Fauna is the word we use for all the animals, birds, and water creatures, and insects, that according to the Book of Genesis, emerged from the clay of the earth, and were given life by the creator. In our call to worship we expressed our kinship with the animal world. We are, in fact, a family of fauna—both biologically and spiritually. The creatures of Earth are our kin. We have all emerged from Earth and return to Earth. All living things are animated by the very breath/spirit of God.

Wednesday, at sundown, marked the beginning of the Jewish holiday Rosh Hashanah. Rosh Hashanah, in Hebrew roughly means “beginning, or head of the year”. This is the beginning of the Jewish new year. This religious and cultural tradition has been around for thousands of years, much longer than any of our Christian celebrations. There have been many centuries for meaning and beauty to be added, in the same way a pearl is created layer by layer, over time.

As the beginning of a new year, it is a time to reflect on the past, and look forward to the future, and perhaps make resolutions, or to seek the forgiveness of those who have been wronged. The day is also believed to be the anniversary of the creation of the world, and of Adam and Eve, named in the Genesis stories as the  first man and woman. The story sets them in the midst of, not separate from the rest of creation. The setting for everyday of our lives is within God’s creation. As one commentator has said, it is good to remember the Divine in the soul and honor the sacred water, soil, air and fire, because, “there is no place that God is not.”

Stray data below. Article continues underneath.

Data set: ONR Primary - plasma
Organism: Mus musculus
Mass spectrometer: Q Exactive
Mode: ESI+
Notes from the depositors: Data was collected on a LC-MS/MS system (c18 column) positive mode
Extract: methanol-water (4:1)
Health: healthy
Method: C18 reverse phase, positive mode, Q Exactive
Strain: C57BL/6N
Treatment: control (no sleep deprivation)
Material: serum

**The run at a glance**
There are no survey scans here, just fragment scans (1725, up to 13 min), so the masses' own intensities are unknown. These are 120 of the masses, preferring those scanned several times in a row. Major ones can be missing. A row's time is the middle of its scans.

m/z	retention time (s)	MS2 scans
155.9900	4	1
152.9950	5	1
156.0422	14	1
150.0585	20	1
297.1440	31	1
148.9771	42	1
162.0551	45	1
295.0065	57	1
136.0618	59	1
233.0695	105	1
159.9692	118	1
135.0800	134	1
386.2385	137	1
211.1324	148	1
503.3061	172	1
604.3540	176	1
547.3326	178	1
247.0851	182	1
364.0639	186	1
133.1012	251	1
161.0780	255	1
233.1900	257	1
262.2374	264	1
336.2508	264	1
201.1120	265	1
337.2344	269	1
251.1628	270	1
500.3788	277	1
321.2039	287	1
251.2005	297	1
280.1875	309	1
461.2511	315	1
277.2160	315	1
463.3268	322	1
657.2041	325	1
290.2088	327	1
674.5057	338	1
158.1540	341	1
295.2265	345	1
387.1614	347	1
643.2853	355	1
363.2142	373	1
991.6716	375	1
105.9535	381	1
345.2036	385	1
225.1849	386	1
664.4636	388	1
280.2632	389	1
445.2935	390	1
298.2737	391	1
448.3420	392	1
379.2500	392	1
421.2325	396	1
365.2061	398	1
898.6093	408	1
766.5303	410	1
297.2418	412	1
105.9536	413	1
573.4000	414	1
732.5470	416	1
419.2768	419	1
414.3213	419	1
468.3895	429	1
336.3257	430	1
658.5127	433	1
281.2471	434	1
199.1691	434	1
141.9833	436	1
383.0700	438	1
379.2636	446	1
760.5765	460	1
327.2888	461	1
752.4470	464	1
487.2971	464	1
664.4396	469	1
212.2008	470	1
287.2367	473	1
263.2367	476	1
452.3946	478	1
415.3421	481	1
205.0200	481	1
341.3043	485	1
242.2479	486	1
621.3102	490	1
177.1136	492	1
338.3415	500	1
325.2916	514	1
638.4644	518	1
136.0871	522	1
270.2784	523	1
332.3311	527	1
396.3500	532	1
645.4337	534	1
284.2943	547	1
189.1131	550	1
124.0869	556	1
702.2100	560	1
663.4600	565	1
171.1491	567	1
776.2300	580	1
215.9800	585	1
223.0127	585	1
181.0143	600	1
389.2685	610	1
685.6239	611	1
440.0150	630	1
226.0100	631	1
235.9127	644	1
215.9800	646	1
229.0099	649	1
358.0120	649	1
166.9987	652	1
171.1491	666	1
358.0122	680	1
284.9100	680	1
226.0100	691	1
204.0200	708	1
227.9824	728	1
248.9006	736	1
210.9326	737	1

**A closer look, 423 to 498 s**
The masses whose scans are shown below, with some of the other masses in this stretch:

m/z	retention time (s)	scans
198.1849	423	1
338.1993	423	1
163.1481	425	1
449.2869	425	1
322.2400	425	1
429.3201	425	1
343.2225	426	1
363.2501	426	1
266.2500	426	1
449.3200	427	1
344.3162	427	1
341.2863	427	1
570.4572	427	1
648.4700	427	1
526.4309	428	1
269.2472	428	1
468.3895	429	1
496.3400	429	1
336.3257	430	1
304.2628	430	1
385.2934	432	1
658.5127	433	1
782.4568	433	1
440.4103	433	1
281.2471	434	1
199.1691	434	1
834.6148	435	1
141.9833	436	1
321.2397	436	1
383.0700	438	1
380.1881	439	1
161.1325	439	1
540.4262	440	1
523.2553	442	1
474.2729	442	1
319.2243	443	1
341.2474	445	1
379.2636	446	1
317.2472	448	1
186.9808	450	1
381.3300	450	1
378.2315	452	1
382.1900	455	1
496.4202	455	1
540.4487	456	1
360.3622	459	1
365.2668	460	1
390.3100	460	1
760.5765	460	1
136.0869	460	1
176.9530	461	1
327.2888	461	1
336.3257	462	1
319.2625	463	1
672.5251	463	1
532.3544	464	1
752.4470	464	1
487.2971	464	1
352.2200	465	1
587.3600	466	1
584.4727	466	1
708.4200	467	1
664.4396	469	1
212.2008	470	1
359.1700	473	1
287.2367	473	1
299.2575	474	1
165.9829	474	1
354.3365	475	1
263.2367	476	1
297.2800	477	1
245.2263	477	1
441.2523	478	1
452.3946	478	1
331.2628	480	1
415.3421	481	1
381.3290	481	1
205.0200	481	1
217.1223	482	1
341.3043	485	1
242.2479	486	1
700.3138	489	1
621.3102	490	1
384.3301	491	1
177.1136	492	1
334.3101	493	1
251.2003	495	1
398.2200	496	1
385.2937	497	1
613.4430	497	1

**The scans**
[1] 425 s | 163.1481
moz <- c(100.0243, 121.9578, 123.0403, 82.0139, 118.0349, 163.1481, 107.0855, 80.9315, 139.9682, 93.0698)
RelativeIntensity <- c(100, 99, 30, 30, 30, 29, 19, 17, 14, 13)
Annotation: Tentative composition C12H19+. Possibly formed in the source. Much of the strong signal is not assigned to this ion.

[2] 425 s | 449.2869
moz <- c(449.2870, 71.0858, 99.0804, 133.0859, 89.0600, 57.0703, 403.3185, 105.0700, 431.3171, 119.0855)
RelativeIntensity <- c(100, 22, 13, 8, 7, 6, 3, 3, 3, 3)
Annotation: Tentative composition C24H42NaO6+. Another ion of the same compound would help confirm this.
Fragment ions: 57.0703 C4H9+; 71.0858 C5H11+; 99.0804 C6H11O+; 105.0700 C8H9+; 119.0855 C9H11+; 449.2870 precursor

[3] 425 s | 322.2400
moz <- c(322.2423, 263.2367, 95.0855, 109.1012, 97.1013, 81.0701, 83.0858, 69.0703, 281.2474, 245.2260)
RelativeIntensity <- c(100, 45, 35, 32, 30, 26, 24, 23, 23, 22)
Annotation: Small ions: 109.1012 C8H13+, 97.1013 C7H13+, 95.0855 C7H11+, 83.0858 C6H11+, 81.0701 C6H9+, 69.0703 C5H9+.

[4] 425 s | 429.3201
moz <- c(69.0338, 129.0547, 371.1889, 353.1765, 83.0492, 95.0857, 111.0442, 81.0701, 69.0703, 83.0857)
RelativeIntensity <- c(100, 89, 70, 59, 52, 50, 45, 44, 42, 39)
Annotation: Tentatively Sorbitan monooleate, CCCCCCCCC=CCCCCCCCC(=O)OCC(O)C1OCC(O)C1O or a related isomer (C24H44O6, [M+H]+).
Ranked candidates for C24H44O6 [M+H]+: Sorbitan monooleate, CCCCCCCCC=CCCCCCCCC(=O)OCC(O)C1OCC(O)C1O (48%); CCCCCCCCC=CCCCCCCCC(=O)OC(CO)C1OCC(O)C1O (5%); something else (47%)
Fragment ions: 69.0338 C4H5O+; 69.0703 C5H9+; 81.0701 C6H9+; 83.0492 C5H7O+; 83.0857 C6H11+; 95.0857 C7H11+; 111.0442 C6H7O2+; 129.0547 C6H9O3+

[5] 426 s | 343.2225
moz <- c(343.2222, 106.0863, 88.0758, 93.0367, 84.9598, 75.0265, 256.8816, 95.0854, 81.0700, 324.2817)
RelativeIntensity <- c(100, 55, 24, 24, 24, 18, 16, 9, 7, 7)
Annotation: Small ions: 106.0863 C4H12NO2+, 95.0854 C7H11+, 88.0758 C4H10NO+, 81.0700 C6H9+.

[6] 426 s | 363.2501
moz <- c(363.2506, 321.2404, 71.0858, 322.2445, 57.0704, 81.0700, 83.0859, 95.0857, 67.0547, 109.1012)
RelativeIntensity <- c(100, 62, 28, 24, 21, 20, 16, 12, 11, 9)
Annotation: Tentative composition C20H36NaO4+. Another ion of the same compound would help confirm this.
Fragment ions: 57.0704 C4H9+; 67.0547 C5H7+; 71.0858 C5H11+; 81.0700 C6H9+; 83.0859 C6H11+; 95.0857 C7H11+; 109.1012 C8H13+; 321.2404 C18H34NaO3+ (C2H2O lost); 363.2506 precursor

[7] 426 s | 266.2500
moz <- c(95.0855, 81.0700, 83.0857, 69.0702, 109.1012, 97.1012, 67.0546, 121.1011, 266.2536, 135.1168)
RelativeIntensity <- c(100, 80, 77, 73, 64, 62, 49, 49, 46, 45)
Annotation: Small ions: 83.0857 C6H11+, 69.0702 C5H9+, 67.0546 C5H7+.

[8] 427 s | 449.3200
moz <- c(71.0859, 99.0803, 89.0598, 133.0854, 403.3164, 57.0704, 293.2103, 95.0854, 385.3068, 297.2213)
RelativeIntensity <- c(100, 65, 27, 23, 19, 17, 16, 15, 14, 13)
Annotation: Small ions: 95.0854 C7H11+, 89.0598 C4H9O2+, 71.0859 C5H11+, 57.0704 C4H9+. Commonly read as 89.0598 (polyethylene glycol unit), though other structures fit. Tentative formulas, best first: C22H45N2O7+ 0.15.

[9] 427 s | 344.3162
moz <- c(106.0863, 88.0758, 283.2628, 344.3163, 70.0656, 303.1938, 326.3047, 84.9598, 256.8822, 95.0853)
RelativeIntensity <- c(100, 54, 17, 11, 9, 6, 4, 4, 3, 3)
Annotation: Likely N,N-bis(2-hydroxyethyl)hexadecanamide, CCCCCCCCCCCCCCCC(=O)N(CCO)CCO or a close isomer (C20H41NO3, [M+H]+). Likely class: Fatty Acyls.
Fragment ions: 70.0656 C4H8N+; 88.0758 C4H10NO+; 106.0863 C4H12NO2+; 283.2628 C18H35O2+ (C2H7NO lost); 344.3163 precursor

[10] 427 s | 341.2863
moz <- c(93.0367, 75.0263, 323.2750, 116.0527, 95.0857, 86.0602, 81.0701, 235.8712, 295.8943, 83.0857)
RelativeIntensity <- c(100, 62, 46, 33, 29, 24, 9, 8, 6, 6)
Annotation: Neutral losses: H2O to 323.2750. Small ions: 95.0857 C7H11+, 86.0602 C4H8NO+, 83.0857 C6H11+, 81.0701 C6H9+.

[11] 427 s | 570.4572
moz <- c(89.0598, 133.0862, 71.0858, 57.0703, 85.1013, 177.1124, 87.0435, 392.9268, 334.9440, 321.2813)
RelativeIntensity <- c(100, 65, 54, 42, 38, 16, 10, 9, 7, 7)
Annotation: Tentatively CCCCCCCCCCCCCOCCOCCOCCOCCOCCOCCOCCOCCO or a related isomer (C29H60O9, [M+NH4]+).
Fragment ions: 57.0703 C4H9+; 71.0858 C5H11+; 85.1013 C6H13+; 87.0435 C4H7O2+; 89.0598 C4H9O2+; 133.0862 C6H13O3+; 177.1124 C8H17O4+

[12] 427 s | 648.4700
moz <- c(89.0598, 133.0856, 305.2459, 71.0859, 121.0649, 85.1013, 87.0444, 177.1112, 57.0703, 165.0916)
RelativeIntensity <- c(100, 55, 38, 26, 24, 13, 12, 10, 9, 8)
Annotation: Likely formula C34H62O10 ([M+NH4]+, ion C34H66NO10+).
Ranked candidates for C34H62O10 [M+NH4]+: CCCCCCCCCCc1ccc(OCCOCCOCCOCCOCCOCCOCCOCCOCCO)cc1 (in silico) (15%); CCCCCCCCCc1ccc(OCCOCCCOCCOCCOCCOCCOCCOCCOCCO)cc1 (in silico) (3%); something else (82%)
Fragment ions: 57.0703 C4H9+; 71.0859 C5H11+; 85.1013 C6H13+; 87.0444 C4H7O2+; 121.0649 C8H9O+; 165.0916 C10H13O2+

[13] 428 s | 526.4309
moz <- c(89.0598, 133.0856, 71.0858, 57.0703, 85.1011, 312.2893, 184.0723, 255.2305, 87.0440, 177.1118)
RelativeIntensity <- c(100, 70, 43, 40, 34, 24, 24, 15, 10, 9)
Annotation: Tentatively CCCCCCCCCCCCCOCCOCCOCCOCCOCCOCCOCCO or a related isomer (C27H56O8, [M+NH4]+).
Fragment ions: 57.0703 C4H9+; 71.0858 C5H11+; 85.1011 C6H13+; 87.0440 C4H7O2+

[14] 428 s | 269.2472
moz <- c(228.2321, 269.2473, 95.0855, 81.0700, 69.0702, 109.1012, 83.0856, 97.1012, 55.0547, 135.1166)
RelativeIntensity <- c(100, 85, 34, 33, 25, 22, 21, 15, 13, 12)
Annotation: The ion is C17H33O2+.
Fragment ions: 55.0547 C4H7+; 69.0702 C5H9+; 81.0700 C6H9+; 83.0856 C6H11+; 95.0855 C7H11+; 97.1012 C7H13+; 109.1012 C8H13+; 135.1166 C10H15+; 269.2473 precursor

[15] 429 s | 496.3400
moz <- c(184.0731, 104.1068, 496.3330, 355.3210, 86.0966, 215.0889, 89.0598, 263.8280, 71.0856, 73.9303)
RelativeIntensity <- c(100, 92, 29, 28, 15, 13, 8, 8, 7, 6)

Everything is blessed, and God is in all things. Although we in North America are moving into the fall season, in the Middle East it is time for the planting of seeds and the first rain. For people of a farming culture, the soil was central to human life. The Hebrew word for soil is Adamah, which starts with the first Hebrew letter, and is made of the Hebrew words for human being, and blood, or lifeline. The word for soil reminds us of Adam, who in the Genesis story was formed of the soil, after God formed all the animals and birds of the air, and the fishes and all creatures that dwell in the water.

We are not rural, agricultural people anymore, and even that way of life as been infected deeply by the taming, the commodification of the created order. We don’t do well, as a species, with the job of steward of creation that the agricultural people of Israel accepted as their role. We are more like consumers than caretakers.

We seem to value the natural world for what it can give us. This is different from seeing ourselves as part of a wondrous ongoing creation, filled with strangeness and beauty. This is different from remembering that life, all life is a precious gift- a divine and mysterious gift. As mysterious as the creator sculpting creatures from the soil and breathing life into them. Amen  

Advertisements

Leave a Reply

Fill in your details below or click an icon to log in:

WordPress.com Logo

You are commenting using your WordPress.com account. Log Out / Change )

Twitter picture

You are commenting using your Twitter account. Log Out / Change )

Facebook photo

You are commenting using your Facebook account. Log Out / Change )

Google+ photo

You are commenting using your Google+ account. Log Out / Change )

Connecting to %s

%d bloggers like this: